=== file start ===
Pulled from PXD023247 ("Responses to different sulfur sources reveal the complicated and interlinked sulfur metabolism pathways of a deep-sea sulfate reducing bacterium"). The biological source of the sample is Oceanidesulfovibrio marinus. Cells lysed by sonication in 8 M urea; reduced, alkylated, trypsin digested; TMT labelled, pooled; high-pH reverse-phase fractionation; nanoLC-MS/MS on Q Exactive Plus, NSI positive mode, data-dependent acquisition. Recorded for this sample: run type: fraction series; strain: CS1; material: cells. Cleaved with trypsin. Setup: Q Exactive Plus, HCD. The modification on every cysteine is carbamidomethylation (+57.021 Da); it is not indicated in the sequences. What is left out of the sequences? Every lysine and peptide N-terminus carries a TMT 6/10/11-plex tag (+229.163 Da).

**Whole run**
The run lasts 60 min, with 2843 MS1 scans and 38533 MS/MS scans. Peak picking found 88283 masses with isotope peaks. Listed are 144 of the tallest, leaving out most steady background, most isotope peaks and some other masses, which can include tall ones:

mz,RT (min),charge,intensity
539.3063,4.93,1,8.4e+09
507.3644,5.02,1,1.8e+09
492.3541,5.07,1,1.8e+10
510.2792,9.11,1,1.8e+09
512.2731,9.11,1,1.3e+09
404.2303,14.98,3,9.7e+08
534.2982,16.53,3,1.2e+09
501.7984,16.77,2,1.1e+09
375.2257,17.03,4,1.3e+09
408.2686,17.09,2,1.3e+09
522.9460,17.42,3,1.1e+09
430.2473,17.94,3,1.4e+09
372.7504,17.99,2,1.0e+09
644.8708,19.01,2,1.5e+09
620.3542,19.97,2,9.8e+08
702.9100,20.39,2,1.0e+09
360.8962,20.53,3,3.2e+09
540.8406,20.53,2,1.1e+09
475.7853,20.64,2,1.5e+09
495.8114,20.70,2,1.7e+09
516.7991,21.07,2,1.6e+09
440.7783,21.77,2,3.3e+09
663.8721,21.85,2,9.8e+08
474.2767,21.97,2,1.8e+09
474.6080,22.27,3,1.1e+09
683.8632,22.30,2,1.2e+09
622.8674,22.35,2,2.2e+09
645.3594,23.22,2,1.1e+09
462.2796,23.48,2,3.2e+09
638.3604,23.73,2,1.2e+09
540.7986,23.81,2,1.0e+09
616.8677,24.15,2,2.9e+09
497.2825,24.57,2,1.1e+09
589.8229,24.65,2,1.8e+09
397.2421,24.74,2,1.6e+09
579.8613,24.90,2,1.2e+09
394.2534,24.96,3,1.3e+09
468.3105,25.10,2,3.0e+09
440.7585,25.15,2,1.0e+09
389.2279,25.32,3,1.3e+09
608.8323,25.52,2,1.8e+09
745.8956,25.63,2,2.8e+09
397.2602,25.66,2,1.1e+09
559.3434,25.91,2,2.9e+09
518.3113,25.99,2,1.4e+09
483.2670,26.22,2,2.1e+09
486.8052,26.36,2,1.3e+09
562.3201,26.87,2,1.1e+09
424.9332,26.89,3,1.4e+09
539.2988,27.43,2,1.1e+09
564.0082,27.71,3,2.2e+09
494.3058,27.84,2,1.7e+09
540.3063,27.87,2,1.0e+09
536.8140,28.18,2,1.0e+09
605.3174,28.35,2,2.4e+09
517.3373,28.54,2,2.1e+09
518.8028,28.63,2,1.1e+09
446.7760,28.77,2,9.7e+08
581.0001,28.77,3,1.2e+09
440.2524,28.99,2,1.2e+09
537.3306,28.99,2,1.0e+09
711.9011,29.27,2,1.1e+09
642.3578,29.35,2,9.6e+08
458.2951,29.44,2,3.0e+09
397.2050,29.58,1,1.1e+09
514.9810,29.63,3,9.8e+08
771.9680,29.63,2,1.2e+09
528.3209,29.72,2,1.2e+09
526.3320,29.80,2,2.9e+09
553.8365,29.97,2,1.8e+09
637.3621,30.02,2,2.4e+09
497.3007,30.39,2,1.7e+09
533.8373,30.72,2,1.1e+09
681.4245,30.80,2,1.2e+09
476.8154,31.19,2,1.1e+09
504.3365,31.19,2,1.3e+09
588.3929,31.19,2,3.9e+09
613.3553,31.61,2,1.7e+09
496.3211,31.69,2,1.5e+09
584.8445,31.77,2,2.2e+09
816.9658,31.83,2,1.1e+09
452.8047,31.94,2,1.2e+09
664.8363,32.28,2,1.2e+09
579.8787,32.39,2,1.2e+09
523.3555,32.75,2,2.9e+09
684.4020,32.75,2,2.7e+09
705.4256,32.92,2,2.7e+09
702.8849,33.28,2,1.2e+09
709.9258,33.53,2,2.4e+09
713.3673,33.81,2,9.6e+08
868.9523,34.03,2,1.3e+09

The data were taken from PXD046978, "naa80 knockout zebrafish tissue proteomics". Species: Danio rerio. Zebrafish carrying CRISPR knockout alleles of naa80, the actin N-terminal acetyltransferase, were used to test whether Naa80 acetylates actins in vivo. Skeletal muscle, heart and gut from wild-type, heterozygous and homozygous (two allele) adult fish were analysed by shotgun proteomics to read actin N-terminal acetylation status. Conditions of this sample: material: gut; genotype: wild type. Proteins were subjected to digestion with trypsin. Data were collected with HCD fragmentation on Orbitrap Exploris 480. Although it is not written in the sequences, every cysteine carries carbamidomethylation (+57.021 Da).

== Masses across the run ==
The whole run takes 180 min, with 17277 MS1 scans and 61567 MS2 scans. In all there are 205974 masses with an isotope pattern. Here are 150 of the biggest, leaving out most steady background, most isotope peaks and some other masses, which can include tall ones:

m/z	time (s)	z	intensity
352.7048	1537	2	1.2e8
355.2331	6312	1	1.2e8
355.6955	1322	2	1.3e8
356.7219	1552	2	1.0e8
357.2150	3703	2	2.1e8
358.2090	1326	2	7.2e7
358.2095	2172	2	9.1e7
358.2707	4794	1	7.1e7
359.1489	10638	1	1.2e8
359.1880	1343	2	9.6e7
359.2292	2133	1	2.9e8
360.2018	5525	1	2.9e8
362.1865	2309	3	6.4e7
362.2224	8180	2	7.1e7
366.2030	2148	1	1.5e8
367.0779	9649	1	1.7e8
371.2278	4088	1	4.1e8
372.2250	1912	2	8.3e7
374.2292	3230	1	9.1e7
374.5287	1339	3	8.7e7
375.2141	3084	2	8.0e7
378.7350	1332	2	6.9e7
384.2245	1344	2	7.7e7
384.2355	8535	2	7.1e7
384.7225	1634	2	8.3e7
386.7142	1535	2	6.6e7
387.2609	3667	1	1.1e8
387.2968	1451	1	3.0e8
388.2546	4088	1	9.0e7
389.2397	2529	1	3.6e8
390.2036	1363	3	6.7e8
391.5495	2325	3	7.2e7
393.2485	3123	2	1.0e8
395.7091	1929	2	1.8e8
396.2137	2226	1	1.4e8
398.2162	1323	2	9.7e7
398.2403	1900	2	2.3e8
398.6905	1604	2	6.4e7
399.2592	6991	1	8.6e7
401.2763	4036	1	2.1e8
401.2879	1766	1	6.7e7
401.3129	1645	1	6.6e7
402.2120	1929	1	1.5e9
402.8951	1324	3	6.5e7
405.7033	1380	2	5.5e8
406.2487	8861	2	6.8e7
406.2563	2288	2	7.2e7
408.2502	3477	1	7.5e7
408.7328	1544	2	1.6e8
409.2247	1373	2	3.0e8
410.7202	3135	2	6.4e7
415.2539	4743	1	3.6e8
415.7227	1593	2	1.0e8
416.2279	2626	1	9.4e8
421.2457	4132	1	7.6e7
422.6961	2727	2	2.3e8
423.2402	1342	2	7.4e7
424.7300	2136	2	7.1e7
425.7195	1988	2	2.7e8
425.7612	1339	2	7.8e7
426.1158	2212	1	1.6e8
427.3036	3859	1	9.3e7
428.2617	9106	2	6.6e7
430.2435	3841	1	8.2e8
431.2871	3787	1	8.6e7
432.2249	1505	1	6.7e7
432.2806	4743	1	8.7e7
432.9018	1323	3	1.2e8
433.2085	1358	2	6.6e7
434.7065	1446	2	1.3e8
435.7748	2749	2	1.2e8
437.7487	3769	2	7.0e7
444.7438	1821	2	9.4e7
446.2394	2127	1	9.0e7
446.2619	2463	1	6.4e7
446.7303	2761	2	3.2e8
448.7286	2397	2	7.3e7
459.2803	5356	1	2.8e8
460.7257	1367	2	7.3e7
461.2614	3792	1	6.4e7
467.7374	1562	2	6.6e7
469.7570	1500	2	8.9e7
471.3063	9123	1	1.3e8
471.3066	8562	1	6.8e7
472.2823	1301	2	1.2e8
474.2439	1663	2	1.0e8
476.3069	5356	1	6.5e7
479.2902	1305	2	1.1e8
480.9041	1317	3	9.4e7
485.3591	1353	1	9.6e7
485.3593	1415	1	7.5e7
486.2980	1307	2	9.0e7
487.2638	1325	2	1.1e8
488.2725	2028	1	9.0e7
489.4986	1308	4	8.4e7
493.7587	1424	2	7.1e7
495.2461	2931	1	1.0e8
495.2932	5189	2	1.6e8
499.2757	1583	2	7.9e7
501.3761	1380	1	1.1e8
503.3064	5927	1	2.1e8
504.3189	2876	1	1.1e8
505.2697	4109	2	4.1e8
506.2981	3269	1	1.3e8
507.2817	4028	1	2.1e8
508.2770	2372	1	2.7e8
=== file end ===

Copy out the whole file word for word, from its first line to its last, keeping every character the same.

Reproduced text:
Pulled from PXD023247 ("Responses to different sulfur sources reveal the complicated and interlinked sulfur metabolism pathways of a deep-sea sulfate reducing bacterium"). The biological source of the sample is Oceanidesulfovibrio marinus. Cells lysed by sonication in 8 M urea; reduced, alkylated, trypsin digested; TMT labelled, pooled; high-pH reverse-phase fractionation; nanoLC-MS/MS on Q Exactive Plus, NSI positive mode, data-dependent acquisition. Recorded for this sample: run type: fraction series; strain: CS1; material: cells. Cleaved with trypsin. Setup: Q Exactive Plus, HCD. The modification on every cysteine is carbamidomethylation (+57.021 Da); it is not indicated in the sequences. What is left out of the sequences? Every lysine and peptide N-terminus carries a TMT 6/10/11-plex tag (+229.163 Da).

**Whole run**
The run lasts 60 min, with 2843 MS1 scans and 38533 MS/MS scans. Peak picking found 88283 masses with isotope peaks. Listed are 144 of the tallest, leaving out most steady background, most isotope peaks and some other masses, which can include tall ones:

mz,RT (min),charge,intensity
539.3063,4.93,1,8.4e+09
507.3644,5.02,1,1.8e+09
492.3541,5.07,1,1.8e+10
510.2792,9.11,1,1.8e+09
512.2731,9.11,1,1.3e+09
404.2303,14.98,3,9.7e+08
534.2982,16.53,3,1.2e+09
501.7984,16.77,2,1.1e+09
375.2257,17.03,4,1.3e+09
408.2686,17.09,2,1.3e+09
522.9460,17.42,3,1.1e+09
430.2473,17.94,3,1.4e+09
372.7504,17.99,2,1.0e+09
644.8708,19.01,2,1.5e+09
620.3542,19.97,2,9.8e+08
702.9100,20.39,2,1.0e+09
360.8962,20.53,3,3.2e+09
540.8406,20.53,2,1.1e+09
475.7853,20.64,2,1.5e+09
495.8114,20.70,2,1.7e+09
516.7991,21.07,2,1.6e+09
440.7783,21.77,2,3.3e+09
663.8721,21.85,2,9.8e+08
474.2767,21.97,2,1.8e+09
474.6080,22.27,3,1.1e+09
683.8632,22.30,2,1.2e+09
622.8674,22.35,2,2.2e+09
645.3594,23.22,2,1.1e+09
462.2796,23.48,2,3.2e+09
638.3604,23.73,2,1.2e+09
540.7986,23.81,2,1.0e+09
616.8677,24.15,2,2.9e+09
497.2825,24.57,2,1.1e+09
589.8229,24.65,2,1.8e+09
397.2421,24.74,2,1.6e+09
579.8613,24.90,2,1.2e+09
394.2534,24.96,3,1.3e+09
468.3105,25.10,2,3.0e+09
440.7585,25.15,2,1.0e+09
389.2279,25.32,3,1.3e+09
608.8323,25.52,2,1.8e+09
745.8956,25.63,2,2.8e+09
397.2602,25.66,2,1.1e+09
559.3434,25.91,2,2.9e+09
518.3113,25.99,2,1.4e+09
483.2670,26.22,2,2.1e+09
486.8052,26.36,2,1.3e+09
562.3201,26.87,2,1.1e+09
424.9332,26.89,3,1.4e+09
539.2988,27.43,2,1.1e+09
564.0082,27.71,3,2.2e+09
494.3058,27.84,2,1.7e+09
540.3063,27.87,2,1.0e+09
536.8140,28.18,2,1.0e+09
605.3174,28.35,2,2.4e+09
517.3373,28.54,2,2.1e+09
518.8028,28.63,2,1.1e+09
446.7760,28.77,2,9.7e+08
581.0001,28.77,3,1.2e+09
440.2524,28.99,2,1.2e+09
537.3306,28.99,2,1.0e+09
711.9011,29.27,2,1.1e+09
642.3578,29.35,2,9.6e+08
458.2951,29.44,2,3.0e+09
397.2050,29.58,1,1.1e+09
514.9810,29.63,3,9.8e+08
771.9680,29.63,2,1.2e+09
528.3209,29.72,2,1.2e+09
526.3320,29.80,2,2.9e+09
553.8365,29.97,2,1.8e+09
637.3621,30.02,2,2.4e+09
497.3007,30.39,2,1.7e+09
533.8373,30.72,2,1.1e+09
681.4245,30.80,2,1.2e+09
476.8154,31.19,2,1.1e+09
504.3365,31.19,2,1.3e+09
588.3929,31.19,2,3.9e+09
613.3553,31.61,2,1.7e+09
496.3211,31.69,2,1.5e+09
584.8445,31.77,2,2.2e+09
816.9658,31.83,2,1.1e+09
452.8047,31.94,2,1.2e+09
664.8363,32.28,2,1.2e+09
579.8787,32.39,2,1.2e+09
523.3555,32.75,2,2.9e+09
684.4020,32.75,2,2.7e+09
705.4256,32.92,2,2.7e+09
702.8849,33.28,2,1.2e+09
709.9258,33.53,2,2.4e+09
713.3673,33.81,2,9.6e+08
868.9523,34.03,2,1.3e+09

The data were taken from PXD046978, "naa80 knockout zebrafish tissue proteomics". Species: Danio rerio. Zebrafish carrying CRISPR knockout alleles of naa80, the actin N-terminal acetyltransferase, were used to test whether Naa80 acetylates actins in vivo. Skeletal muscle, heart and gut from wild-type, heterozygous and homozygous (two allele) adult fish were analysed by shotgun proteomics to read actin N-terminal acetylation status. Conditions of this sample: material: gut; genotype: wild type. Proteins were subjected to digestion with trypsin. Data were collected with HCD fragmentation on Orbitrap Exploris 480. Although it is not written in the sequences, every cysteine carries carbamidomethylation (+57.021 Da).

== Masses across the run ==
The whole run takes 180 min, with 17277 MS1 scans and 61567 MS2 scans. In all there are 205974 masses with an isotope pattern. Here are 150 of the biggest, leaving out most steady background, most isotope peaks and some other masses, which can include tall ones:

m/z	time (s)	z	intensity
352.7048	1537	2	1.2e8
355.2331	6312	1	1.2e8
355.6955	1322	2	1.3e8
356.7219	1552	2	1.0e8
357.2150	3703	2	2.1e8
358.2090	1326	2	7.2e7
358.2095	2172	2	9.1e7
358.2707	4794	1	7.1e7
359.1489	10638	1	1.2e8
359.1880	1343	2	9.6e7
359.2292	2133	1	2.9e8
360.2018	5525	1	2.9e8
362.1865	2309	3	6.4e7
362.2224	8180	2	7.1e7
366.2030	2148	1	1.5e8
367.0779	9649	1	1.7e8
371.2278	4088	1	4.1e8
372.2250	1912	2	8.3e7
374.2292	3230	1	9.1e7
374.5287	1339	3	8.7e7
375.2141	3084	2	8.0e7
378.7350	1332	2	6.9e7
384.2245	1344	2	7.7e7
384.2355	8535	2	7.1e7
384.7225	1634	2	8.3e7
386.7142	1535	2	6.6e7
387.2609	3667	1	1.1e8
387.2968	1451	1	3.0e8
388.2546	4088	1	9.0e7
389.2397	2529	1	3.6e8
390.2036	1363	3	6.7e8
391.5495	2325	3	7.2e7
393.2485	3123	2	1.0e8
395.7091	1929	2	1.8e8
396.2137	2226	1	1.4e8
398.2162	1323	2	9.7e7
398.2403	1900	2	2.3e8
398.6905	1604	2	6.4e7
399.2592	6991	1	8.6e7
401.2763	4036	1	2.1e8
401.2879	1766	1	6.7e7
401.3129	1645	1	6.6e7
402.2120	1929	1	1.5e9
402.8951	1324	3	6.5e7
405.7033	1380	2	5.5e8
406.2487	8861	2	6.8e7
406.2563	2288	2	7.2e7
408.2502	3477	1	7.5e7
408.7328	1544	2	1.6e8
409.2247	1373	2	3.0e8
410.7202	3135	2	6.4e7
415.2539	4743	1	3.6e8
415.7227	1593	2	1.0e8
416.2279	2626	1	9.4e8
421.2457	4132	1	7.6e7
422.6961	2727	2	2.3e8
423.2402	1342	2	7.4e7
424.7300	2136	2	7.1e7
425.7195	1988	2	2.7e8
425.7612	1339	2	7.8e7
426.1158	2212	1	1.6e8
427.3036	3859	1	9.3e7
428.2617	9106	2	6.6e7
430.2435	3841	1	8.2e8
431.2871	3787	1	8.6e7
432.2249	1505	1	6.7e7
432.2806	4743	1	8.7e7
432.9018	1323	3	1.2e8
433.2085	1358	2	6.6e7
434.7065	1446	2	1.3e8
435.7748	2749	2	1.2e8
437.7487	3769	2	7.0e7
444.7438	1821	2	9.4e7
446.2394	2127	1	9.0e7
446.2619	2463	1	6.4e7
446.7303	2761	2	3.2e8
448.7286	2397	2	7.3e7
459.2803	5356	1	2.8e8
460.7257	1367	2	7.3e7
461.2614	3792	1	6.4e7
467.7374	1562	2	6.6e7
469.7570	1500	2	8.9e7
471.3063	9123	1	1.3e8
471.3066	8562	1	6.8e7
472.2823	1301	2	1.2e8
474.2439	1663	2	1.0e8
476.3069	5356	1	6.5e7
479.2902	1305	2	1.1e8
480.9041	1317	3	9.4e7
485.3591	1353	1	9.6e7
485.3593	1415	1	7.5e7
486.2980	1307	2	9.0e7
487.2638	1325	2	1.1e8
488.2725	2028	1	9.0e7
489.4986	1308	4	8.4e7
493.7587	1424	2	7.1e7
495.2461	2931	1	1.0e8
495.2932	5189	2	1.6e8
499.2757	1583	2	7.9e7
501.3761	1380	1	1.1e8
503.3064	5927	1	2.1e8
504.3189	2876	1	1.1e8
505.2697	4109	2	4.1e8
506.2981	3269	1	1.3e8
507.2817	4028	1	2.1e8
508.2770	2372	1	2.7e8